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Promoting Honesty in Young Children

Don’t you dare lie to me!

You can miss out on TV for a whole month!

Tell me the truth!

Why did you lie!

I’ll never trust you again!

Where did you get that!

These reactions are not likely to help in getting our children to be honest.  There is quite a lot we can do to teach truthfulness to our youngsters.
Honesty is vital for building trust, respect and closeness in family members and society generally.


Healthy example

The most important thing that we can do to foster truthfulness is to set a healthy example, by being honest ourselves. Do you ever tell your child to tell a person on the phone that you are out? Think about the example you are showing.
Our children need wholesome role models to learn from and emulate. Therefore it’s vital that we are fully aware of the influences that are present in their lives, and the likely impact on them. Eg. TV, electronic games, computer, etc. We can then limit their exposure to lying, and other undesirable behaviours.  The younger they are, the more they need these restrictions.
If we are handing our child over to another carer, it is important to ensure that we know this person extremely well, and that he is likely to set a good example.


Encourage truth tellers

The second most helpful action that parents can take, is to encourage children for telling the truth. Eg. “I appreciate you telling me the truth, even though it would have been hard to do.”


Child Development

We also need to be aware of Child Developmental stages. Children up until about 5 or 6 will make up stories, as answers for our questions. They are not lying until they have developed a conscience, and understand what truth means. This happens gradually, and we can still consistently teach honesty. We need to have realistic expectations based on these stages, and explain ideas in language that suits their level of development.


Expect honesty

We need to expect honesty from our children.  If we really aren’t sure if they are lying or not, it’s advisable to give them the benefit of the doubt, rather than assuming dishonesty.  We can show our children that we understand a desire to lie, on a particular occasion, as it can be difficult to ‘come clean’ at times.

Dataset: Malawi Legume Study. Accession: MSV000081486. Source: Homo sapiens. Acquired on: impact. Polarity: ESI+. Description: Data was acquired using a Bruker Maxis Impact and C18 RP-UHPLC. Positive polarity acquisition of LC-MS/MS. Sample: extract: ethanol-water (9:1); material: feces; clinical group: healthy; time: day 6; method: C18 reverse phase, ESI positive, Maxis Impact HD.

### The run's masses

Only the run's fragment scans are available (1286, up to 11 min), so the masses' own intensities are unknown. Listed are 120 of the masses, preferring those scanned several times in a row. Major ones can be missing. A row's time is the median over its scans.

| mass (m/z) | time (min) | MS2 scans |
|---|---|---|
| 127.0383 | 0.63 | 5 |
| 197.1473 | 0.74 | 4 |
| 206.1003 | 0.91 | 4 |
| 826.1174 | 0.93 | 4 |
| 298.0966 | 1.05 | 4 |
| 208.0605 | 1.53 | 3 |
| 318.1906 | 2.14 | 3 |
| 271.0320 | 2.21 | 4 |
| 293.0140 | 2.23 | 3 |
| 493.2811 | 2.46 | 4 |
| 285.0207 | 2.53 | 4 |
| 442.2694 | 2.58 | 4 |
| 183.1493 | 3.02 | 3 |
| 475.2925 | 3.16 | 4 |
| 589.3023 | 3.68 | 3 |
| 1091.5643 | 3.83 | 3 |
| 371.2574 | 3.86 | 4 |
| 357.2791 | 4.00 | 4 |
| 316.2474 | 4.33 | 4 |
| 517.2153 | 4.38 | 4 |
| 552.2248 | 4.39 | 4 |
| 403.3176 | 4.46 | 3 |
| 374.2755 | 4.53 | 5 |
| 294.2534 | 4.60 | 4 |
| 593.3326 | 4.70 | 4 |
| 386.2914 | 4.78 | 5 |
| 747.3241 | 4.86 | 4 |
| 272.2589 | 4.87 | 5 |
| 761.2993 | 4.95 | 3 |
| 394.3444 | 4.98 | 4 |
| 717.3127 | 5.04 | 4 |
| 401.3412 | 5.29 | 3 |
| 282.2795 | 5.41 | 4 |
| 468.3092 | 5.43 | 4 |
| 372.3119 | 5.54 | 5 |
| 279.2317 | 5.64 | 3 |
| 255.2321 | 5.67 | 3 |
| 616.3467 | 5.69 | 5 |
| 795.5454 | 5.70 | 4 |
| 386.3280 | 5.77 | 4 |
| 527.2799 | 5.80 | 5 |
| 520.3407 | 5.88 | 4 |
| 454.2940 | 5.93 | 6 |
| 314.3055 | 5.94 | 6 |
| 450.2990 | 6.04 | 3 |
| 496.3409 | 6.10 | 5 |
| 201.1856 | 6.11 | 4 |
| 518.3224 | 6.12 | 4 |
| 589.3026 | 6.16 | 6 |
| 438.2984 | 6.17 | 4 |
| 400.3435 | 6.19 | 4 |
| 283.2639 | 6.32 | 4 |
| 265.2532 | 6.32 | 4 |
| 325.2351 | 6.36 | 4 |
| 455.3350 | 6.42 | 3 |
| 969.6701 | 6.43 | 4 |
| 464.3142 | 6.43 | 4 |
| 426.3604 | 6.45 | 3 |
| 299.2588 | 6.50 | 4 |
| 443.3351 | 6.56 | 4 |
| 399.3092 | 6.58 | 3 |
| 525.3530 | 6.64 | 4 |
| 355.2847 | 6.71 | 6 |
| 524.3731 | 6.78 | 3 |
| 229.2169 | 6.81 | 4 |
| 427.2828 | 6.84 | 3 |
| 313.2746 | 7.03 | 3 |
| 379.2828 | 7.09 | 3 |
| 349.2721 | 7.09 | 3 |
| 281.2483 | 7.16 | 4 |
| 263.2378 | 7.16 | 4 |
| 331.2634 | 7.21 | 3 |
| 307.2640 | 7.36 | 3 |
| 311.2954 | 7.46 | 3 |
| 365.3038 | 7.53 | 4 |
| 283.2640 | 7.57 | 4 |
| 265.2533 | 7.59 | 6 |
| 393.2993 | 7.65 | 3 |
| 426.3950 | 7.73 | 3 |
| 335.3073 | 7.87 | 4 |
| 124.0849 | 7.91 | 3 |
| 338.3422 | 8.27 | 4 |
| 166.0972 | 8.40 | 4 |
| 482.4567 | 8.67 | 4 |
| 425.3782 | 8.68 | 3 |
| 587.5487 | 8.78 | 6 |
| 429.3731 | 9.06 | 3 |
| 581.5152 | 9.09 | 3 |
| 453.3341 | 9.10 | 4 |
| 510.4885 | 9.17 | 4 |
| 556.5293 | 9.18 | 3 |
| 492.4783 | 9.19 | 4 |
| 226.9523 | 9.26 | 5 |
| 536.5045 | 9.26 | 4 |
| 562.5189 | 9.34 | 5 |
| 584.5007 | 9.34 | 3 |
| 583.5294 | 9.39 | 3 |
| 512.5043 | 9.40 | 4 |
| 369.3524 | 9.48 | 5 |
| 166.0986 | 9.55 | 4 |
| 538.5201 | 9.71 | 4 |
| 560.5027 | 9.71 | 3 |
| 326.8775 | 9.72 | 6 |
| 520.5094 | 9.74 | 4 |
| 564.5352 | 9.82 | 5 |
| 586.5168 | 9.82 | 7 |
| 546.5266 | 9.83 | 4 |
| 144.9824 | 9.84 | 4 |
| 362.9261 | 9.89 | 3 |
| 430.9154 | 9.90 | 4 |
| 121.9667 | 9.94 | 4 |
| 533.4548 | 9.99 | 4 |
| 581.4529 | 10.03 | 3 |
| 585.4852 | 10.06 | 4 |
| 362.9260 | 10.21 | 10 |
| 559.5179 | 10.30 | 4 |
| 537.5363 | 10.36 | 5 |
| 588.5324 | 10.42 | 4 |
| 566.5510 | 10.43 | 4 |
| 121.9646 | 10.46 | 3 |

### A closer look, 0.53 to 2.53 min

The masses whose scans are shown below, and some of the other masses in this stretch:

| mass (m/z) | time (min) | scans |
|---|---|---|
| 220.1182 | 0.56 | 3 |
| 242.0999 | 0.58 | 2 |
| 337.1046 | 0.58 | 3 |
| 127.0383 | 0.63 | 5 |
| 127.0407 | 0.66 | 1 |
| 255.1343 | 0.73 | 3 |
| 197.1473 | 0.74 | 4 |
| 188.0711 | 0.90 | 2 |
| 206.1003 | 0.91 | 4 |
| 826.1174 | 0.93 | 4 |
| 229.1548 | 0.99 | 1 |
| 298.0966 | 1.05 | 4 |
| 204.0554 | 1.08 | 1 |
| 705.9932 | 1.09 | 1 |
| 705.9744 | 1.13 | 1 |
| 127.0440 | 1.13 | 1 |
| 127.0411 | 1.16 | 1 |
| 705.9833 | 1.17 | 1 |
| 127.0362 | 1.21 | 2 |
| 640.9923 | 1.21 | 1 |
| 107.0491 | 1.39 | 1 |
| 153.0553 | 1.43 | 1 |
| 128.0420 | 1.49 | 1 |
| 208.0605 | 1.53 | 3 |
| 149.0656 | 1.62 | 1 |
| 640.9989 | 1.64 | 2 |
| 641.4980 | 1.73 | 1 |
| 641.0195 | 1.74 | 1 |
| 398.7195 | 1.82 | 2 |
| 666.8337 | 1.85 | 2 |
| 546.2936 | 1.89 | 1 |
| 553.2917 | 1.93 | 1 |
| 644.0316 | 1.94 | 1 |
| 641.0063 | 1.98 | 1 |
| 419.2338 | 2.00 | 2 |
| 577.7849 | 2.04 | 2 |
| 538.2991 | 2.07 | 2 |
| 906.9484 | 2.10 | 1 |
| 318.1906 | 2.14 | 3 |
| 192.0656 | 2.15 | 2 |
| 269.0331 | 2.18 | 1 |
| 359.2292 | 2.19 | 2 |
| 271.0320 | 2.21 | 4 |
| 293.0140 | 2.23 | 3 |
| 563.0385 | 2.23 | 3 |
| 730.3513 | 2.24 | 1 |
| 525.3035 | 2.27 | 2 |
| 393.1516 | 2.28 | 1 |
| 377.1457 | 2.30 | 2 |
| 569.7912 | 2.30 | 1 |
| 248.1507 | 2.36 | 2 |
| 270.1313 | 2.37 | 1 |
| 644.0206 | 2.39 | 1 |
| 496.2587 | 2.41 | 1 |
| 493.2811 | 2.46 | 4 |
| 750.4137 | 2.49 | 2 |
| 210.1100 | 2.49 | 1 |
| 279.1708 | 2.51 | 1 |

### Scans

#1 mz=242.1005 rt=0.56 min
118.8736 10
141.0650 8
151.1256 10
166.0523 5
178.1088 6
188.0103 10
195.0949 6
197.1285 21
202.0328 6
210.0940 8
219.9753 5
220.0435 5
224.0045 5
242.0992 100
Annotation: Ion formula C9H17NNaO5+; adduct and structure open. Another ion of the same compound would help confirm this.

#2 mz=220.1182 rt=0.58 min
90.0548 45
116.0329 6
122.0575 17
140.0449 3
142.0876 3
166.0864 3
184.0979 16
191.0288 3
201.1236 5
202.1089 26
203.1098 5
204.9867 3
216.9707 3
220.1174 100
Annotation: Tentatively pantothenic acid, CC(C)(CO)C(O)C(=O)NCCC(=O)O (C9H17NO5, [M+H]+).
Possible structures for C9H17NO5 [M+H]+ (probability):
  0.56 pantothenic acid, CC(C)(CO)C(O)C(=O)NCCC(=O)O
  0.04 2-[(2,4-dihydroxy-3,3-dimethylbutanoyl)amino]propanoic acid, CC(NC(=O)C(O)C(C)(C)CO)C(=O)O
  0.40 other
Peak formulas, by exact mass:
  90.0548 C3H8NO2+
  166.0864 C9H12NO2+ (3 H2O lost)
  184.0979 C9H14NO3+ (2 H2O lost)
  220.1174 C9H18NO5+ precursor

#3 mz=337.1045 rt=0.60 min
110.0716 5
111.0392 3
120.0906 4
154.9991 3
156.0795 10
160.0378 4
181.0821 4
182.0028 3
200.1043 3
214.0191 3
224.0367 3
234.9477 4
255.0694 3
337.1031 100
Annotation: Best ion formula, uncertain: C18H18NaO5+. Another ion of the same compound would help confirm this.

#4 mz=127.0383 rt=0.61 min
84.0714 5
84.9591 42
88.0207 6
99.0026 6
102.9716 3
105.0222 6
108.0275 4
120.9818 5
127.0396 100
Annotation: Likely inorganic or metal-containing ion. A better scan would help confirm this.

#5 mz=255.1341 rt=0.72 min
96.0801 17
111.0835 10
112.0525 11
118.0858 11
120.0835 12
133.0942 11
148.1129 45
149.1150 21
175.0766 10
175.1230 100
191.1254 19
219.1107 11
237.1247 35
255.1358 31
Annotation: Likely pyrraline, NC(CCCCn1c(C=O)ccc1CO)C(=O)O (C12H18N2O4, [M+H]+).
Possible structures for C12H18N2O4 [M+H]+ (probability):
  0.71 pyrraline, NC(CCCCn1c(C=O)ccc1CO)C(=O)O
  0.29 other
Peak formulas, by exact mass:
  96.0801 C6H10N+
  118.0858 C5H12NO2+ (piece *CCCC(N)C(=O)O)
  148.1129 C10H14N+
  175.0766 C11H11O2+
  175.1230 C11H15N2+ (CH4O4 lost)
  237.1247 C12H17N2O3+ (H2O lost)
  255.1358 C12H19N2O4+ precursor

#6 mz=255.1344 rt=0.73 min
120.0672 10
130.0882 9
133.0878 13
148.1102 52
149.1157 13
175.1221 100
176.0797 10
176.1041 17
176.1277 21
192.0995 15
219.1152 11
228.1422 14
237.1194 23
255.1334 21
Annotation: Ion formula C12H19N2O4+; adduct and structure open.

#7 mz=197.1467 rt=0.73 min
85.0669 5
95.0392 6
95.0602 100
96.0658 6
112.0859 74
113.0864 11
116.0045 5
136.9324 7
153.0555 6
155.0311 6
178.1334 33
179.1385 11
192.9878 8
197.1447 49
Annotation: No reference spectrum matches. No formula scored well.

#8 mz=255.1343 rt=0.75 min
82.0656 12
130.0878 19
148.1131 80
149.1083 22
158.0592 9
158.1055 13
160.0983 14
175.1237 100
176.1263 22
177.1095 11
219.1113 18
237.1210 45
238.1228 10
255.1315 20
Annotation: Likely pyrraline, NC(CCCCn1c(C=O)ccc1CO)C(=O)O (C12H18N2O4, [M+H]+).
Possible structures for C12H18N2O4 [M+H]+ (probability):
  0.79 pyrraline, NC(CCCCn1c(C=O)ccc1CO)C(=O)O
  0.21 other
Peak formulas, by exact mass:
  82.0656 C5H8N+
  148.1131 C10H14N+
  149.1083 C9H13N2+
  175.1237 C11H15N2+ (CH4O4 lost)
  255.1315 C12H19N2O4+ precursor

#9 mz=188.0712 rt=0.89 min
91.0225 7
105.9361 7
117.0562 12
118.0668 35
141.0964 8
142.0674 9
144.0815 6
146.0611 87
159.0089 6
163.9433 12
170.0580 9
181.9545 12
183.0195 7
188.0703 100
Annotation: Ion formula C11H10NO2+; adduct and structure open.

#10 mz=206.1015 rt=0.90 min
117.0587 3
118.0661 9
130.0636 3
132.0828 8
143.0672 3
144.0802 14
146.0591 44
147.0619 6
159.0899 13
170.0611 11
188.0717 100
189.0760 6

Don’t over-react when a child lies

If we punish, yell or keep going on about our child’s lie, we may actually increase the lying. If our child expects harshness from us, when he tells the truth about an action that is likely to displease us, he may lie to avoid the pain. Having a more democratic, Authoritative style of parenting, will work far better for all family members, in the long term. Of course we need to tell our child that it is wrong to lie, and have a logical consequence (where appropriate). It is unhelpful and damaging to shame our child. We can read and tell stories about the adverse effects of lying, so that our child understands the need for honesty. ‘The Boy Who Cried Wolf’ is a good story to tell.  Role-playing can be useful as well.


Logical consequence


Of course evident dishonesty needs to be dealt with, by giving a reprimand and having a respectful, reasonable and preferably related consequence (if necessary). Eg. If our child takes a toy, or other object from a shop or friend, we need to let her know, that this is wrong, and the reason it is unacceptable. We can then make a time to return the item, and require our child to give it back, and apologise.


Teach the value of honesty

Teaching truth-telling needs to be done on an ongoing basis, preferably in the context of what is happening in our lives, at the time. We need to explain the difference between a made-up story and a real one. If our youngster tells a ‘tall tale’, which is common for pre-schoolers, we can ask them “Is that what actually happened or what you wish happened?” This will help them to differentiate.


Creating rules for the family

We can come up (with our children’s input) with some home rules to further stress the value of honesty such as:

We don’t take things that belong to others without their permission
We tell the truth even when it is a hard thing to do


Labels and personal attacks

Children need to be told that the lying behaviour is not okay. It is not wise to label our child as a liar, or any other label, as this can be passed around and can stick. It will be difficult for the child to break the expectation that others have of him.


Find out the cause of lying that is becoming a habit

This can be done by listening actively to our child, spending quality and fun time with him, and sharing our feelings and thoughts with him. Ensuring that our child is empowered and nurtured will also be crucial. A child may lie to avoid doing a job or to get out of a difficult situation. In order to get what she wants, or to escape an argument, she may also lie.


Seek professional help for chronic lying

If we are unable to get our child to be truthful most of the time, we need to get some professional help from a psychologist or psychiatrist.